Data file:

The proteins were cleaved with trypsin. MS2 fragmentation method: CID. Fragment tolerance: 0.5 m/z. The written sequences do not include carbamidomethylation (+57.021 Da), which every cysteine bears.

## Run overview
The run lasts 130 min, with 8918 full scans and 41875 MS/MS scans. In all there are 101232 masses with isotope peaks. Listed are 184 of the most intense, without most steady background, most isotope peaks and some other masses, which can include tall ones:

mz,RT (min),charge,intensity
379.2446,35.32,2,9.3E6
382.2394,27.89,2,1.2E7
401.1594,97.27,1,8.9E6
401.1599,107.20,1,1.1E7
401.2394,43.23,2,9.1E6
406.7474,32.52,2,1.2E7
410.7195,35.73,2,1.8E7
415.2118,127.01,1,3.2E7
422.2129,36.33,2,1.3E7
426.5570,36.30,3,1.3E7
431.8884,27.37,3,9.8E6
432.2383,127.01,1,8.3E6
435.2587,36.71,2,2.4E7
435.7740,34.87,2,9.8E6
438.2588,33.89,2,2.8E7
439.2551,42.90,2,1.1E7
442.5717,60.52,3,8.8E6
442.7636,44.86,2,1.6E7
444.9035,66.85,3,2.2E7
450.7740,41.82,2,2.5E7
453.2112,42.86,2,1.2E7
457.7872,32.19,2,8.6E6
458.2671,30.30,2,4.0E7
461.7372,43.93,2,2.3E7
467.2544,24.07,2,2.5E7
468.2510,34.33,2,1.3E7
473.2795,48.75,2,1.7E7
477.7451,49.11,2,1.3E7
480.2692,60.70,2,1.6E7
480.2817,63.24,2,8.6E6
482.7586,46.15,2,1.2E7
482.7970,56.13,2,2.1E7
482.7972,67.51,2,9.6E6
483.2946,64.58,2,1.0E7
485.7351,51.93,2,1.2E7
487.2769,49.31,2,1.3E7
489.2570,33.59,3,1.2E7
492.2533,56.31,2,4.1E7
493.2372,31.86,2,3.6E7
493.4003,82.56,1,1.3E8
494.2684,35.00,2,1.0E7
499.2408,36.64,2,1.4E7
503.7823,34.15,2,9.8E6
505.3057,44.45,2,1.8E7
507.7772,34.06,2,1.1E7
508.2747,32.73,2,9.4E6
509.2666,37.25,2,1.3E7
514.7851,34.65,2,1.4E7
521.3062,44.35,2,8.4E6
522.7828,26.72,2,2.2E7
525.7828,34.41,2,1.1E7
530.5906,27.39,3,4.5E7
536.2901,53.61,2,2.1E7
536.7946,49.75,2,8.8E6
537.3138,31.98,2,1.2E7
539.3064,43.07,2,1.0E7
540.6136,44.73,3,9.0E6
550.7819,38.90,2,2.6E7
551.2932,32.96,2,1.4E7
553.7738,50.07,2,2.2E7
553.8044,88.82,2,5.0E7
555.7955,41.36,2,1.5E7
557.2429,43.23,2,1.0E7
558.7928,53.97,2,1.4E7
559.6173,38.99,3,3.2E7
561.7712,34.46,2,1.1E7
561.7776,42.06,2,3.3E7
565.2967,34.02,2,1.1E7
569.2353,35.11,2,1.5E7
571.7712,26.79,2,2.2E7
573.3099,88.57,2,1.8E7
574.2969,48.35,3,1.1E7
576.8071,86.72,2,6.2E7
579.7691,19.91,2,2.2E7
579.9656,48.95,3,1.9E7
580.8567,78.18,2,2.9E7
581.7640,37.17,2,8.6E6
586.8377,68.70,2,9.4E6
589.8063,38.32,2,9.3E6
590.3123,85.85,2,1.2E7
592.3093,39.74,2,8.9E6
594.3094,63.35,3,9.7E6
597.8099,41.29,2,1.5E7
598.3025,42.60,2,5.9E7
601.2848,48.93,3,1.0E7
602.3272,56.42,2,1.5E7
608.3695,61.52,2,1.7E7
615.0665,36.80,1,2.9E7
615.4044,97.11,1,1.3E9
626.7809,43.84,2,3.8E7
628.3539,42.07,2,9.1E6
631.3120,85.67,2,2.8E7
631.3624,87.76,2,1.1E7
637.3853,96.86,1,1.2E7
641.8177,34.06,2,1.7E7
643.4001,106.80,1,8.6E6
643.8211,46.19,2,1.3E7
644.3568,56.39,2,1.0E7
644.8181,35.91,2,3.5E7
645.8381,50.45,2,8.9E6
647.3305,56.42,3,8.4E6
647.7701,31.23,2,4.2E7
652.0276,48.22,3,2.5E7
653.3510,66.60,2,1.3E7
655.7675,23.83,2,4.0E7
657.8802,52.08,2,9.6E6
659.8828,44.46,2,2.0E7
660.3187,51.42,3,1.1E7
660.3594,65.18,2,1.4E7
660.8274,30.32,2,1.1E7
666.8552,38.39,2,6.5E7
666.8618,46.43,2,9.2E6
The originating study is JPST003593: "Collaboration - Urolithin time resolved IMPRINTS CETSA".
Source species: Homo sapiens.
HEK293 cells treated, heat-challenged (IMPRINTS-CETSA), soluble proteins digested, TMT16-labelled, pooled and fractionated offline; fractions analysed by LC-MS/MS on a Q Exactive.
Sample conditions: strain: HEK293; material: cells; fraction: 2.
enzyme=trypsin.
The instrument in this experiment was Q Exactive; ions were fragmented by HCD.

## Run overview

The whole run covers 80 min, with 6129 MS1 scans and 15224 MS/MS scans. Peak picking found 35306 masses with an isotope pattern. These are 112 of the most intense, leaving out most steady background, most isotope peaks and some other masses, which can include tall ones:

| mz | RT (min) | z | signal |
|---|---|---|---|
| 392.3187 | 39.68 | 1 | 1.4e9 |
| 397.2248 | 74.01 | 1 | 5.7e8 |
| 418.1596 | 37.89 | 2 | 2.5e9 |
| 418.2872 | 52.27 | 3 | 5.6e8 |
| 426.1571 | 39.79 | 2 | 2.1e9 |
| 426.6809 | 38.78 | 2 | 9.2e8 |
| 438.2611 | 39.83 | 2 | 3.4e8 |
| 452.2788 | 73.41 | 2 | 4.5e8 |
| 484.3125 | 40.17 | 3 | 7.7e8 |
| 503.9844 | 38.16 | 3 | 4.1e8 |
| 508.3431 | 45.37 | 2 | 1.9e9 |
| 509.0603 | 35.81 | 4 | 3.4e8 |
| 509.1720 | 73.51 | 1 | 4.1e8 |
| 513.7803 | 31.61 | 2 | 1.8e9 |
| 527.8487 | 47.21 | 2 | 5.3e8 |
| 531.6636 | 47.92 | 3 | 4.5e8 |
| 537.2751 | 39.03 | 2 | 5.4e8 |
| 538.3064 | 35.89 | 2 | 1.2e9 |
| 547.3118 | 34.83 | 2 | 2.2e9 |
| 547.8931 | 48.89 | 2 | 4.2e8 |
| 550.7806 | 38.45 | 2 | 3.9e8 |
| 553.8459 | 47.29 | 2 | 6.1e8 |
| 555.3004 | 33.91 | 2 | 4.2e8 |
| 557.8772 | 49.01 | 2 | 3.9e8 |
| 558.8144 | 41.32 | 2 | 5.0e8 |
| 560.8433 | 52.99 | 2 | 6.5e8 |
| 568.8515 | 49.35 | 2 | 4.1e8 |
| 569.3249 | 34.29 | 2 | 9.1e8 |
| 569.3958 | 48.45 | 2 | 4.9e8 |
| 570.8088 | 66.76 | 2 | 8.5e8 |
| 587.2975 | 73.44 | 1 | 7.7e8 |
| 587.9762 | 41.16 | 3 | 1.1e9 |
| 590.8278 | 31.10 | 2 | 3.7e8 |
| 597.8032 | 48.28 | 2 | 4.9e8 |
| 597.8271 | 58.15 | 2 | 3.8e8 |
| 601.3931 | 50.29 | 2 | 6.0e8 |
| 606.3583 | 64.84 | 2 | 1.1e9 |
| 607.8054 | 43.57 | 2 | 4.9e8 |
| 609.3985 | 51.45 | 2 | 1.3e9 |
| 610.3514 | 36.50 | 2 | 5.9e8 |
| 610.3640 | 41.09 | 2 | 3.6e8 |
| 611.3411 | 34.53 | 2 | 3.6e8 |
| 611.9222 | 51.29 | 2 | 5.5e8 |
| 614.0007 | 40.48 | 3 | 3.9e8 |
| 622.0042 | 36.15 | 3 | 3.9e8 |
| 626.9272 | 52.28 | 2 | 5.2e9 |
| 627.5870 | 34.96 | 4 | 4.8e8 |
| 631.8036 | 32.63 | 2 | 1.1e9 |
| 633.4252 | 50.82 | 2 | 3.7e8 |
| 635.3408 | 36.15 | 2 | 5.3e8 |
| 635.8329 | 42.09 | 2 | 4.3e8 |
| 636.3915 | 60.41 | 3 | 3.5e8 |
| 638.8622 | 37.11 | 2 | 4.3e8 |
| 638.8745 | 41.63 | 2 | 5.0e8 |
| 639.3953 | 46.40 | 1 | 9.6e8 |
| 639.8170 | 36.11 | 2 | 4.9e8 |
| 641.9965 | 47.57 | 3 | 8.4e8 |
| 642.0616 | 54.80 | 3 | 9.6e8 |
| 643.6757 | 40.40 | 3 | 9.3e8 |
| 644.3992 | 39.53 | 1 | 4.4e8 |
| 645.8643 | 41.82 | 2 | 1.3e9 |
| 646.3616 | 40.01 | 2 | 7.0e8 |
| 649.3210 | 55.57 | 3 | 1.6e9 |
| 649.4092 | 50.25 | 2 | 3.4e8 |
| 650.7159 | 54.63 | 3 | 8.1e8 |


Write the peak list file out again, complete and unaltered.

The proteins were cleaved with trypsin. MS2 fragmentation method: CID. Fragment tolerance: 0.5 m/z. The written sequences do not include carbamidomethylation (+57.021 Da), which every cysteine bears.

## Run overview
The run lasts 130 min, with 8918 full scans and 41875 MS/MS scans. In all there are 101232 masses with isotope peaks. Listed are 184 of the most intense, without most steady background, most isotope peaks and some other masses, which can include tall ones:

mz,RT (min),charge,intensity
379.2446,35.32,2,9.3E6
382.2394,27.89,2,1.2E7
401.1594,97.27,1,8.9E6
401.1599,107.20,1,1.1E7
401.2394,43.23,2,9.1E6
406.7474,32.52,2,1.2E7
410.7195,35.73,2,1.8E7
415.2118,127.01,1,3.2E7
422.2129,36.33,2,1.3E7
426.5570,36.30,3,1.3E7
431.8884,27.37,3,9.8E6
432.2383,127.01,1,8.3E6
435.2587,36.71,2,2.4E7
435.7740,34.87,2,9.8E6
438.2588,33.89,2,2.8E7
439.2551,42.90,2,1.1E7
442.5717,60.52,3,8.8E6
442.7636,44.86,2,1.6E7
444.9035,66.85,3,2.2E7
450.7740,41.82,2,2.5E7
453.2112,42.86,2,1.2E7
457.7872,32.19,2,8.6E6
458.2671,30.30,2,4.0E7
461.7372,43.93,2,2.3E7
467.2544,24.07,2,2.5E7
468.2510,34.33,2,1.3E7
473.2795,48.75,2,1.7E7
477.7451,49.11,2,1.3E7
480.2692,60.70,2,1.6E7
480.2817,63.24,2,8.6E6
482.7586,46.15,2,1.2E7
482.7970,56.13,2,2.1E7
482.7972,67.51,2,9.6E6
483.2946,64.58,2,1.0E7
485.7351,51.93,2,1.2E7
487.2769,49.31,2,1.3E7
489.2570,33.59,3,1.2E7
492.2533,56.31,2,4.1E7
493.2372,31.86,2,3.6E7
493.4003,82.56,1,1.3E8
494.2684,35.00,2,1.0E7
499.2408,36.64,2,1.4E7
503.7823,34.15,2,9.8E6
505.3057,44.45,2,1.8E7
507.7772,34.06,2,1.1E7
508.2747,32.73,2,9.4E6
509.2666,37.25,2,1.3E7
514.7851,34.65,2,1.4E7
521.3062,44.35,2,8.4E6
522.7828,26.72,2,2.2E7
525.7828,34.41,2,1.1E7
530.5906,27.39,3,4.5E7
536.2901,53.61,2,2.1E7
536.7946,49.75,2,8.8E6
537.3138,31.98,2,1.2E7
539.3064,43.07,2,1.0E7
540.6136,44.73,3,9.0E6
550.7819,38.90,2,2.6E7
551.2932,32.96,2,1.4E7
553.7738,50.07,2,2.2E7
553.8044,88.82,2,5.0E7
555.7955,41.36,2,1.5E7
557.2429,43.23,2,1.0E7
558.7928,53.97,2,1.4E7
559.6173,38.99,3,3.2E7
561.7712,34.46,2,1.1E7
561.7776,42.06,2,3.3E7
565.2967,34.02,2,1.1E7
569.2353,35.11,2,1.5E7
571.7712,26.79,2,2.2E7
573.3099,88.57,2,1.8E7
574.2969,48.35,3,1.1E7
576.8071,86.72,2,6.2E7
579.7691,19.91,2,2.2E7
579.9656,48.95,3,1.9E7
580.8567,78.18,2,2.9E7
581.7640,37.17,2,8.6E6
586.8377,68.70,2,9.4E6
589.8063,38.32,2,9.3E6
590.3123,85.85,2,1.2E7
592.3093,39.74,2,8.9E6
594.3094,63.35,3,9.7E6
597.8099,41.29,2,1.5E7
598.3025,42.60,2,5.9E7
601.2848,48.93,3,1.0E7
602.3272,56.42,2,1.5E7
608.3695,61.52,2,1.7E7
615.0665,36.80,1,2.9E7
615.4044,97.11,1,1.3E9
626.7809,43.84,2,3.8E7
628.3539,42.07,2,9.1E6
631.3120,85.67,2,2.8E7
631.3624,87.76,2,1.1E7
637.3853,96.86,1,1.2E7
641.8177,34.06,2,1.7E7
643.4001,106.80,1,8.6E6
643.8211,46.19,2,1.3E7
644.3568,56.39,2,1.0E7
644.8181,35.91,2,3.5E7
645.8381,50.45,2,8.9E6
647.3305,56.42,3,8.4E6
647.7701,31.23,2,4.2E7
652.0276,48.22,3,2.5E7
653.3510,66.60,2,1.3E7
655.7675,23.83,2,4.0E7
657.8802,52.08,2,9.6E6
659.8828,44.46,2,2.0E7
660.3187,51.42,3,1.1E7
660.3594,65.18,2,1.4E7
660.8274,30.32,2,1.1E7
666.8552,38.39,2,6.5E7
666.8618,46.43,2,9.2E6
The originating study is JPST003593: "Collaboration - Urolithin time resolved IMPRINTS CETSA".
Source species: Homo sapiens.
HEK293 cells treated, heat-challenged (IMPRINTS-CETSA), soluble proteins digested, TMT16-labelled, pooled and fractionated offline; fractions analysed by LC-MS/MS on a Q Exactive.
Sample conditions: strain: HEK293; material: cells; fraction: 2.
enzyme=trypsin.
The instrument in this experiment was Q Exactive; ions were fragmented by HCD.

## Run overview

The whole run covers 80 min, with 6129 MS1 scans and 15224 MS/MS scans. Peak picking found 35306 masses with an isotope pattern. These are 112 of the most intense, leaving out most steady background, most isotope peaks and some other masses, which can include tall ones:

| mz | RT (min) | z | signal |
|---|---|---|---|
| 392.3187 | 39.68 | 1 | 1.4e9 |
| 397.2248 | 74.01 | 1 | 5.7e8 |
| 418.1596 | 37.89 | 2 | 2.5e9 |
| 418.2872 | 52.27 | 3 | 5.6e8 |
| 426.1571 | 39.79 | 2 | 2.1e9 |
| 426.6809 | 38.78 | 2 | 9.2e8 |
| 438.2611 | 39.83 | 2 | 3.4e8 |
| 452.2788 | 73.41 | 2 | 4.5e8 |
| 484.3125 | 40.17 | 3 | 7.7e8 |
| 503.9844 | 38.16 | 3 | 4.1e8 |
| 508.3431 | 45.37 | 2 | 1.9e9 |
| 509.0603 | 35.81 | 4 | 3.4e8 |
| 509.1720 | 73.51 | 1 | 4.1e8 |
| 513.7803 | 31.61 | 2 | 1.8e9 |
| 527.8487 | 47.21 | 2 | 5.3e8 |
| 531.6636 | 47.92 | 3 | 4.5e8 |
| 537.2751 | 39.03 | 2 | 5.4e8 |
| 538.3064 | 35.89 | 2 | 1.2e9 |
| 547.3118 | 34.83 | 2 | 2.2e9 |
| 547.8931 | 48.89 | 2 | 4.2e8 |
| 550.7806 | 38.45 | 2 | 3.9e8 |
| 553.8459 | 47.29 | 2 | 6.1e8 |
| 555.3004 | 33.91 | 2 | 4.2e8 |
| 557.8772 | 49.01 | 2 | 3.9e8 |
| 558.8144 | 41.32 | 2 | 5.0e8 |
| 560.8433 | 52.99 | 2 | 6.5e8 |
| 568.8515 | 49.35 | 2 | 4.1e8 |
| 569.3249 | 34.29 | 2 | 9.1e8 |
| 569.3958 | 48.45 | 2 | 4.9e8 |
| 570.8088 | 66.76 | 2 | 8.5e8 |
| 587.2975 | 73.44 | 1 | 7.7e8 |
| 587.9762 | 41.16 | 3 | 1.1e9 |
| 590.8278 | 31.10 | 2 | 3.7e8 |
| 597.8032 | 48.28 | 2 | 4.9e8 |
| 597.8271 | 58.15 | 2 | 3.8e8 |
| 601.3931 | 50.29 | 2 | 6.0e8 |
| 606.3583 | 64.84 | 2 | 1.1e9 |
| 607.8054 | 43.57 | 2 | 4.9e8 |
| 609.3985 | 51.45 | 2 | 1.3e9 |
| 610.3514 | 36.50 | 2 | 5.9e8 |
| 610.3640 | 41.09 | 2 | 3.6e8 |
| 611.3411 | 34.53 | 2 | 3.6e8 |
| 611.9222 | 51.29 | 2 | 5.5e8 |
| 614.0007 | 40.48 | 3 | 3.9e8 |
| 622.0042 | 36.15 | 3 | 3.9e8 |
| 626.9272 | 52.28 | 2 | 5.2e9 |
| 627.5870 | 34.96 | 4 | 4.8e8 |
| 631.8036 | 32.63 | 2 | 1.1e9 |
| 633.4252 | 50.82 | 2 | 3.7e8 |
| 635.3408 | 36.15 | 2 | 5.3e8 |
| 635.8329 | 42.09 | 2 | 4.3e8 |
| 636.3915 | 60.41 | 3 | 3.5e8 |
| 638.8622 | 37.11 | 2 | 4.3e8 |
| 638.8745 | 41.63 | 2 | 5.0e8 |
| 639.3953 | 46.40 | 1 | 9.6e8 |
| 639.8170 | 36.11 | 2 | 4.9e8 |
| 641.9965 | 47.57 | 3 | 8.4e8 |
| 642.0616 | 54.80 | 3 | 9.6e8 |
| 643.6757 | 40.40 | 3 | 9.3e8 |
| 644.3992 | 39.53 | 1 | 4.4e8 |
| 645.8643 | 41.82 | 2 | 1.3e9 |
| 646.3616 | 40.01 | 2 | 7.0e8 |
| 649.3210 | 55.57 | 3 | 1.6e9 |
| 649.4092 | 50.25 | 2 | 3.4e8 |
| 650.7159 | 54.63 | 3 | 8.1e8 |